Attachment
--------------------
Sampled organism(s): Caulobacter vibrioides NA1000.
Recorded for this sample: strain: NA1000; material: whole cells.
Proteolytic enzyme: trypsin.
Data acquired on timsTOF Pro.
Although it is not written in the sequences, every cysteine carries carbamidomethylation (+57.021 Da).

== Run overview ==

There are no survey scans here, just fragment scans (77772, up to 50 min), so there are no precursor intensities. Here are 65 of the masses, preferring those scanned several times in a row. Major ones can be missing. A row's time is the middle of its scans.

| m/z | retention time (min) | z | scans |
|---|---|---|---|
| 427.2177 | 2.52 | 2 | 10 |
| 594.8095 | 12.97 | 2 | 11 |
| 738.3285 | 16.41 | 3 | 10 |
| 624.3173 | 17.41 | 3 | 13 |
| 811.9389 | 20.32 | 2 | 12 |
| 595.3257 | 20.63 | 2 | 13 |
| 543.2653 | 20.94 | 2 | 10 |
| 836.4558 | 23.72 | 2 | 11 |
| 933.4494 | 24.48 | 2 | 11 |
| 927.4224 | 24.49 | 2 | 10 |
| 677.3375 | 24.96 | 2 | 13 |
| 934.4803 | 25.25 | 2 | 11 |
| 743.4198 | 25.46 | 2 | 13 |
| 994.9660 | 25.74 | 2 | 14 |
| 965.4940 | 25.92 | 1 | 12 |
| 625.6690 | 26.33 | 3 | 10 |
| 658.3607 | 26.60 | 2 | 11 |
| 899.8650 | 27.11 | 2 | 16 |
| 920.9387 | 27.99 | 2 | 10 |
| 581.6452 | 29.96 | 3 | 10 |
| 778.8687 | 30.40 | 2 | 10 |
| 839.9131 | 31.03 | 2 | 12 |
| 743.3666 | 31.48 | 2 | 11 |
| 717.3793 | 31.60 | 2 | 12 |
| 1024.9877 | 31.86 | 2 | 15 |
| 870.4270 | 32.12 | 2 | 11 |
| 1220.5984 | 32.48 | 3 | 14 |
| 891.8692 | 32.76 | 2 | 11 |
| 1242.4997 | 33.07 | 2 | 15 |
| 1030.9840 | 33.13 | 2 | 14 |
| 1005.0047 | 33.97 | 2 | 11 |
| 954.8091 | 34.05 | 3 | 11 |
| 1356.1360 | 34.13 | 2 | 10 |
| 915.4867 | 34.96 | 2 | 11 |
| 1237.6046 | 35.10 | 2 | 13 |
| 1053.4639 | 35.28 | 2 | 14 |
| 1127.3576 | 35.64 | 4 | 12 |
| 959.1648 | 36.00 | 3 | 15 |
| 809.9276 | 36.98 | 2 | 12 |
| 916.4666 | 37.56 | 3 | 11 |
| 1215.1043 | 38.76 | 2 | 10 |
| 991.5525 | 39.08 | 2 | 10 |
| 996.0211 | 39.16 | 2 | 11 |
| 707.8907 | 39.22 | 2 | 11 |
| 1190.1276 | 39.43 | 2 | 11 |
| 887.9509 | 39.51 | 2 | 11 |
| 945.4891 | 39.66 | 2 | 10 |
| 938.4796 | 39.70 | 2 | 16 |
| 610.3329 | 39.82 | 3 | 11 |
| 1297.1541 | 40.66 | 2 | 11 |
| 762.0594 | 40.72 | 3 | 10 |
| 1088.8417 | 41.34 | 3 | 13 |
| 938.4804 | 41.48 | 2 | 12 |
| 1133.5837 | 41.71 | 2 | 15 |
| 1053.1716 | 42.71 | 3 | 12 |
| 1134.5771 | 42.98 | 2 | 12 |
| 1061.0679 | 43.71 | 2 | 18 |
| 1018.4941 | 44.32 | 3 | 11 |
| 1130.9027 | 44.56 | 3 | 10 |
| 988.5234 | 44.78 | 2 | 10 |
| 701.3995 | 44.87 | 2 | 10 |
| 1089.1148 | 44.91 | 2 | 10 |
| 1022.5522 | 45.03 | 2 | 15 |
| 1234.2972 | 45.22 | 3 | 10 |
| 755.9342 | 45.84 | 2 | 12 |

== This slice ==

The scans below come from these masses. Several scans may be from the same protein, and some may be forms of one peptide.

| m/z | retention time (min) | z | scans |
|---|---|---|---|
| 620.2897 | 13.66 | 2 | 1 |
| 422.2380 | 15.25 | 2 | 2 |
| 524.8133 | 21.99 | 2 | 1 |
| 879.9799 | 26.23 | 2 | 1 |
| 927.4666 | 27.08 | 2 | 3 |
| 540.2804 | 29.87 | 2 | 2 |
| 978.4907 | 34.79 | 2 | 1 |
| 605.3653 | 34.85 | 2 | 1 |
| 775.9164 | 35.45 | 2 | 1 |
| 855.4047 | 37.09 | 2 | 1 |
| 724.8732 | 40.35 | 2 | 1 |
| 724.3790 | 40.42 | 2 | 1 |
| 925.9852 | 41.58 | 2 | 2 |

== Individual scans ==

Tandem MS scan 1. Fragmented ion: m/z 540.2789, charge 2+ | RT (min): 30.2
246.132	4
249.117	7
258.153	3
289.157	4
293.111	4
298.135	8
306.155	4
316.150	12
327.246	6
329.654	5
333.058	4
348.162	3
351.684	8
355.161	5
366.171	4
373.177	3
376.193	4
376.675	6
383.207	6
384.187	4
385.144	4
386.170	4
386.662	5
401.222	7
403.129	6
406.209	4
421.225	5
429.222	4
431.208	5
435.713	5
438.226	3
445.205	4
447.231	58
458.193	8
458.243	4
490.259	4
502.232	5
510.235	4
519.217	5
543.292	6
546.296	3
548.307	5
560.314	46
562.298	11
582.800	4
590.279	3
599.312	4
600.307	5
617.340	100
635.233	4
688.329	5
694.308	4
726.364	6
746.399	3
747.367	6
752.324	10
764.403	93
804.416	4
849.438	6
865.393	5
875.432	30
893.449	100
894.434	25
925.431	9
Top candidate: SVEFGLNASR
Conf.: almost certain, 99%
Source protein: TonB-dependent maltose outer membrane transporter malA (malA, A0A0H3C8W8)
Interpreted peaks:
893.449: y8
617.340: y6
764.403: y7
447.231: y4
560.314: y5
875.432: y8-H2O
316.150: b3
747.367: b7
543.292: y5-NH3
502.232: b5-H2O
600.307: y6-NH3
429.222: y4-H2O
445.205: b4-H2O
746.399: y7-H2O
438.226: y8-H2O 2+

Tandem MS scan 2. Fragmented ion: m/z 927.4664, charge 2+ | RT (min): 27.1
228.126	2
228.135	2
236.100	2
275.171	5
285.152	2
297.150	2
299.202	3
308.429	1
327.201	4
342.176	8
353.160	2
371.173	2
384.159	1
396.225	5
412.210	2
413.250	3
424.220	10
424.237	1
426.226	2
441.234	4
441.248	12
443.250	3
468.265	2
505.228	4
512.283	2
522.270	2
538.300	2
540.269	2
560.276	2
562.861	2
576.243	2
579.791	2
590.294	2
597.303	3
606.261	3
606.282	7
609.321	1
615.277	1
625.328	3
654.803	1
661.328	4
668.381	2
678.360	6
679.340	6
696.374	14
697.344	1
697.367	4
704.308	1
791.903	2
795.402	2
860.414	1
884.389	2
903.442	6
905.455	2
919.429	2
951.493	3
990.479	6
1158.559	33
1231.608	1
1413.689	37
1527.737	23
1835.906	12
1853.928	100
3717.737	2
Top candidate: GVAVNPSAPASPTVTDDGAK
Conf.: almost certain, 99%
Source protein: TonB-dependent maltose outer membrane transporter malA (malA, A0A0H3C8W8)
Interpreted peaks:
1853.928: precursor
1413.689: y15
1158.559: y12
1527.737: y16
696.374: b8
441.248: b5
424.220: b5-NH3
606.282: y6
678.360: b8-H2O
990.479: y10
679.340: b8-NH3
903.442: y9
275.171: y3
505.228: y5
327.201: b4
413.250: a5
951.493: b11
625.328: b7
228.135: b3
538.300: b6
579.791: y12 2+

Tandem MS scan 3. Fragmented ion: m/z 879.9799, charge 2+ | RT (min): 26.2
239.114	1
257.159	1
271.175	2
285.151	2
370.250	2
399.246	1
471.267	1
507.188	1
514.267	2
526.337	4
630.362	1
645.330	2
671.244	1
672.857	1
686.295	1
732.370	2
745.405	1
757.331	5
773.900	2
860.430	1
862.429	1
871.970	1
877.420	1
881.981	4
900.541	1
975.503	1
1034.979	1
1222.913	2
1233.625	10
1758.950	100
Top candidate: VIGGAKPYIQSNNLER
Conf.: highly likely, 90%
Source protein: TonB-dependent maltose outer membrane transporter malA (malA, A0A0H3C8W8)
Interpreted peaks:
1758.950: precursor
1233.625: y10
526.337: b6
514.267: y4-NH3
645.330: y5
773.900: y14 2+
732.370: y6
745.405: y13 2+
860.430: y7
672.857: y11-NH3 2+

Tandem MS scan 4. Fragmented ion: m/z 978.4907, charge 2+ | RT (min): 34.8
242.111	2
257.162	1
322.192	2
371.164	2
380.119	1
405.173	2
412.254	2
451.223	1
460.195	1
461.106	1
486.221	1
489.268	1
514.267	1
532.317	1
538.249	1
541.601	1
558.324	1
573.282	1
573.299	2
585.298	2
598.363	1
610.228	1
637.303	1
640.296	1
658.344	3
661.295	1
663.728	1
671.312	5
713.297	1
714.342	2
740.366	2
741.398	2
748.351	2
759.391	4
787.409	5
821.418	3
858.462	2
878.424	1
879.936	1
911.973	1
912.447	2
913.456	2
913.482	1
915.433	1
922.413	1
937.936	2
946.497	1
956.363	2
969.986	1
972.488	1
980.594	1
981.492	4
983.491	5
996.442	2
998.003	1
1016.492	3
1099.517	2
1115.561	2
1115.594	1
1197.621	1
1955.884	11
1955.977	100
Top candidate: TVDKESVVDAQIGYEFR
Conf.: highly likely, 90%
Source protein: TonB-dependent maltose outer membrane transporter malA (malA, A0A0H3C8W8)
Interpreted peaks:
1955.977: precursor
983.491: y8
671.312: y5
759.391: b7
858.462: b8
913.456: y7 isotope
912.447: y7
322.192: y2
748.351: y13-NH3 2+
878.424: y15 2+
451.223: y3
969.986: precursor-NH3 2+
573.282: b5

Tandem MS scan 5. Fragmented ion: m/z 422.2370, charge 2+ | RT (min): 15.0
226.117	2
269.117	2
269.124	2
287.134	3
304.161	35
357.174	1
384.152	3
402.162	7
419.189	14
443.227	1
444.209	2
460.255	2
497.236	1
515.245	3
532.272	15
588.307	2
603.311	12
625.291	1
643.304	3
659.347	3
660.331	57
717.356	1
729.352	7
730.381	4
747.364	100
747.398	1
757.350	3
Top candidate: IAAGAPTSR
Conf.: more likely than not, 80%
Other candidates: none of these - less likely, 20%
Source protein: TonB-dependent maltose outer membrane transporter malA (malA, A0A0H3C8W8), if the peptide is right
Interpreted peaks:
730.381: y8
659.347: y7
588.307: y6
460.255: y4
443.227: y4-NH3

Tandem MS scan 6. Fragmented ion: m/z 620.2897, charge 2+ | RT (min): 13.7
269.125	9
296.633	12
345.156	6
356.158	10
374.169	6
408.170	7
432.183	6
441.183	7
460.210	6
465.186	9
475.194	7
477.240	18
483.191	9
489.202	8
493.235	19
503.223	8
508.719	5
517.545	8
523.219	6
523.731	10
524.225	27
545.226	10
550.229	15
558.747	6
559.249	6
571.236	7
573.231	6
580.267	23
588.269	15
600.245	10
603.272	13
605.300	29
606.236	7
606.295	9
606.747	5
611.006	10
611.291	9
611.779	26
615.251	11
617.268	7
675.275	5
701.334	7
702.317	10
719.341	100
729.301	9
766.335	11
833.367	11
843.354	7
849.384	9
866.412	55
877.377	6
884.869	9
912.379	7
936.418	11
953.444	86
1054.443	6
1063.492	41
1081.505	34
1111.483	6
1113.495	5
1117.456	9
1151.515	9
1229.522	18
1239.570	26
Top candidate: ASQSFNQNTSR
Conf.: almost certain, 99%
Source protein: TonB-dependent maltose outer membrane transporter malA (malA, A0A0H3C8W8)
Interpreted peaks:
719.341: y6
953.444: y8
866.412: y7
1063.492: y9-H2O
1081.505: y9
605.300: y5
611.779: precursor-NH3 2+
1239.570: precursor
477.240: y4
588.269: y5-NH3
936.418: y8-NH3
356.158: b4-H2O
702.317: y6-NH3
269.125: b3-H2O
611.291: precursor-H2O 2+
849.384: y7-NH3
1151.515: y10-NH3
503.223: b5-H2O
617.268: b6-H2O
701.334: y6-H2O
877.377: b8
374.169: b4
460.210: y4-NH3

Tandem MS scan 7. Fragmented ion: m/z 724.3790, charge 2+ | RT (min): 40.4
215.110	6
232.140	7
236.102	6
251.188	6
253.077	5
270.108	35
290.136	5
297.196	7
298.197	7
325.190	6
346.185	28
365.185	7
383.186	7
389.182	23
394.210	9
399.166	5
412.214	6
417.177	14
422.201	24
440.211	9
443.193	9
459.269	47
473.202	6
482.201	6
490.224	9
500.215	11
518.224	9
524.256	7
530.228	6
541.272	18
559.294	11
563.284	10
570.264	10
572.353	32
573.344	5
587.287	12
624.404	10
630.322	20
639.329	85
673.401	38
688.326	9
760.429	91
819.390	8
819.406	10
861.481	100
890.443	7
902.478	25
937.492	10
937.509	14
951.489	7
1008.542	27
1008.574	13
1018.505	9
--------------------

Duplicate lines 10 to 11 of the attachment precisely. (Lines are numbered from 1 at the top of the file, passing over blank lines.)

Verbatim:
| 427.2177 | 2.52 | 2 | 10 |
| 594.8095 | 12.97 | 2 | 11 |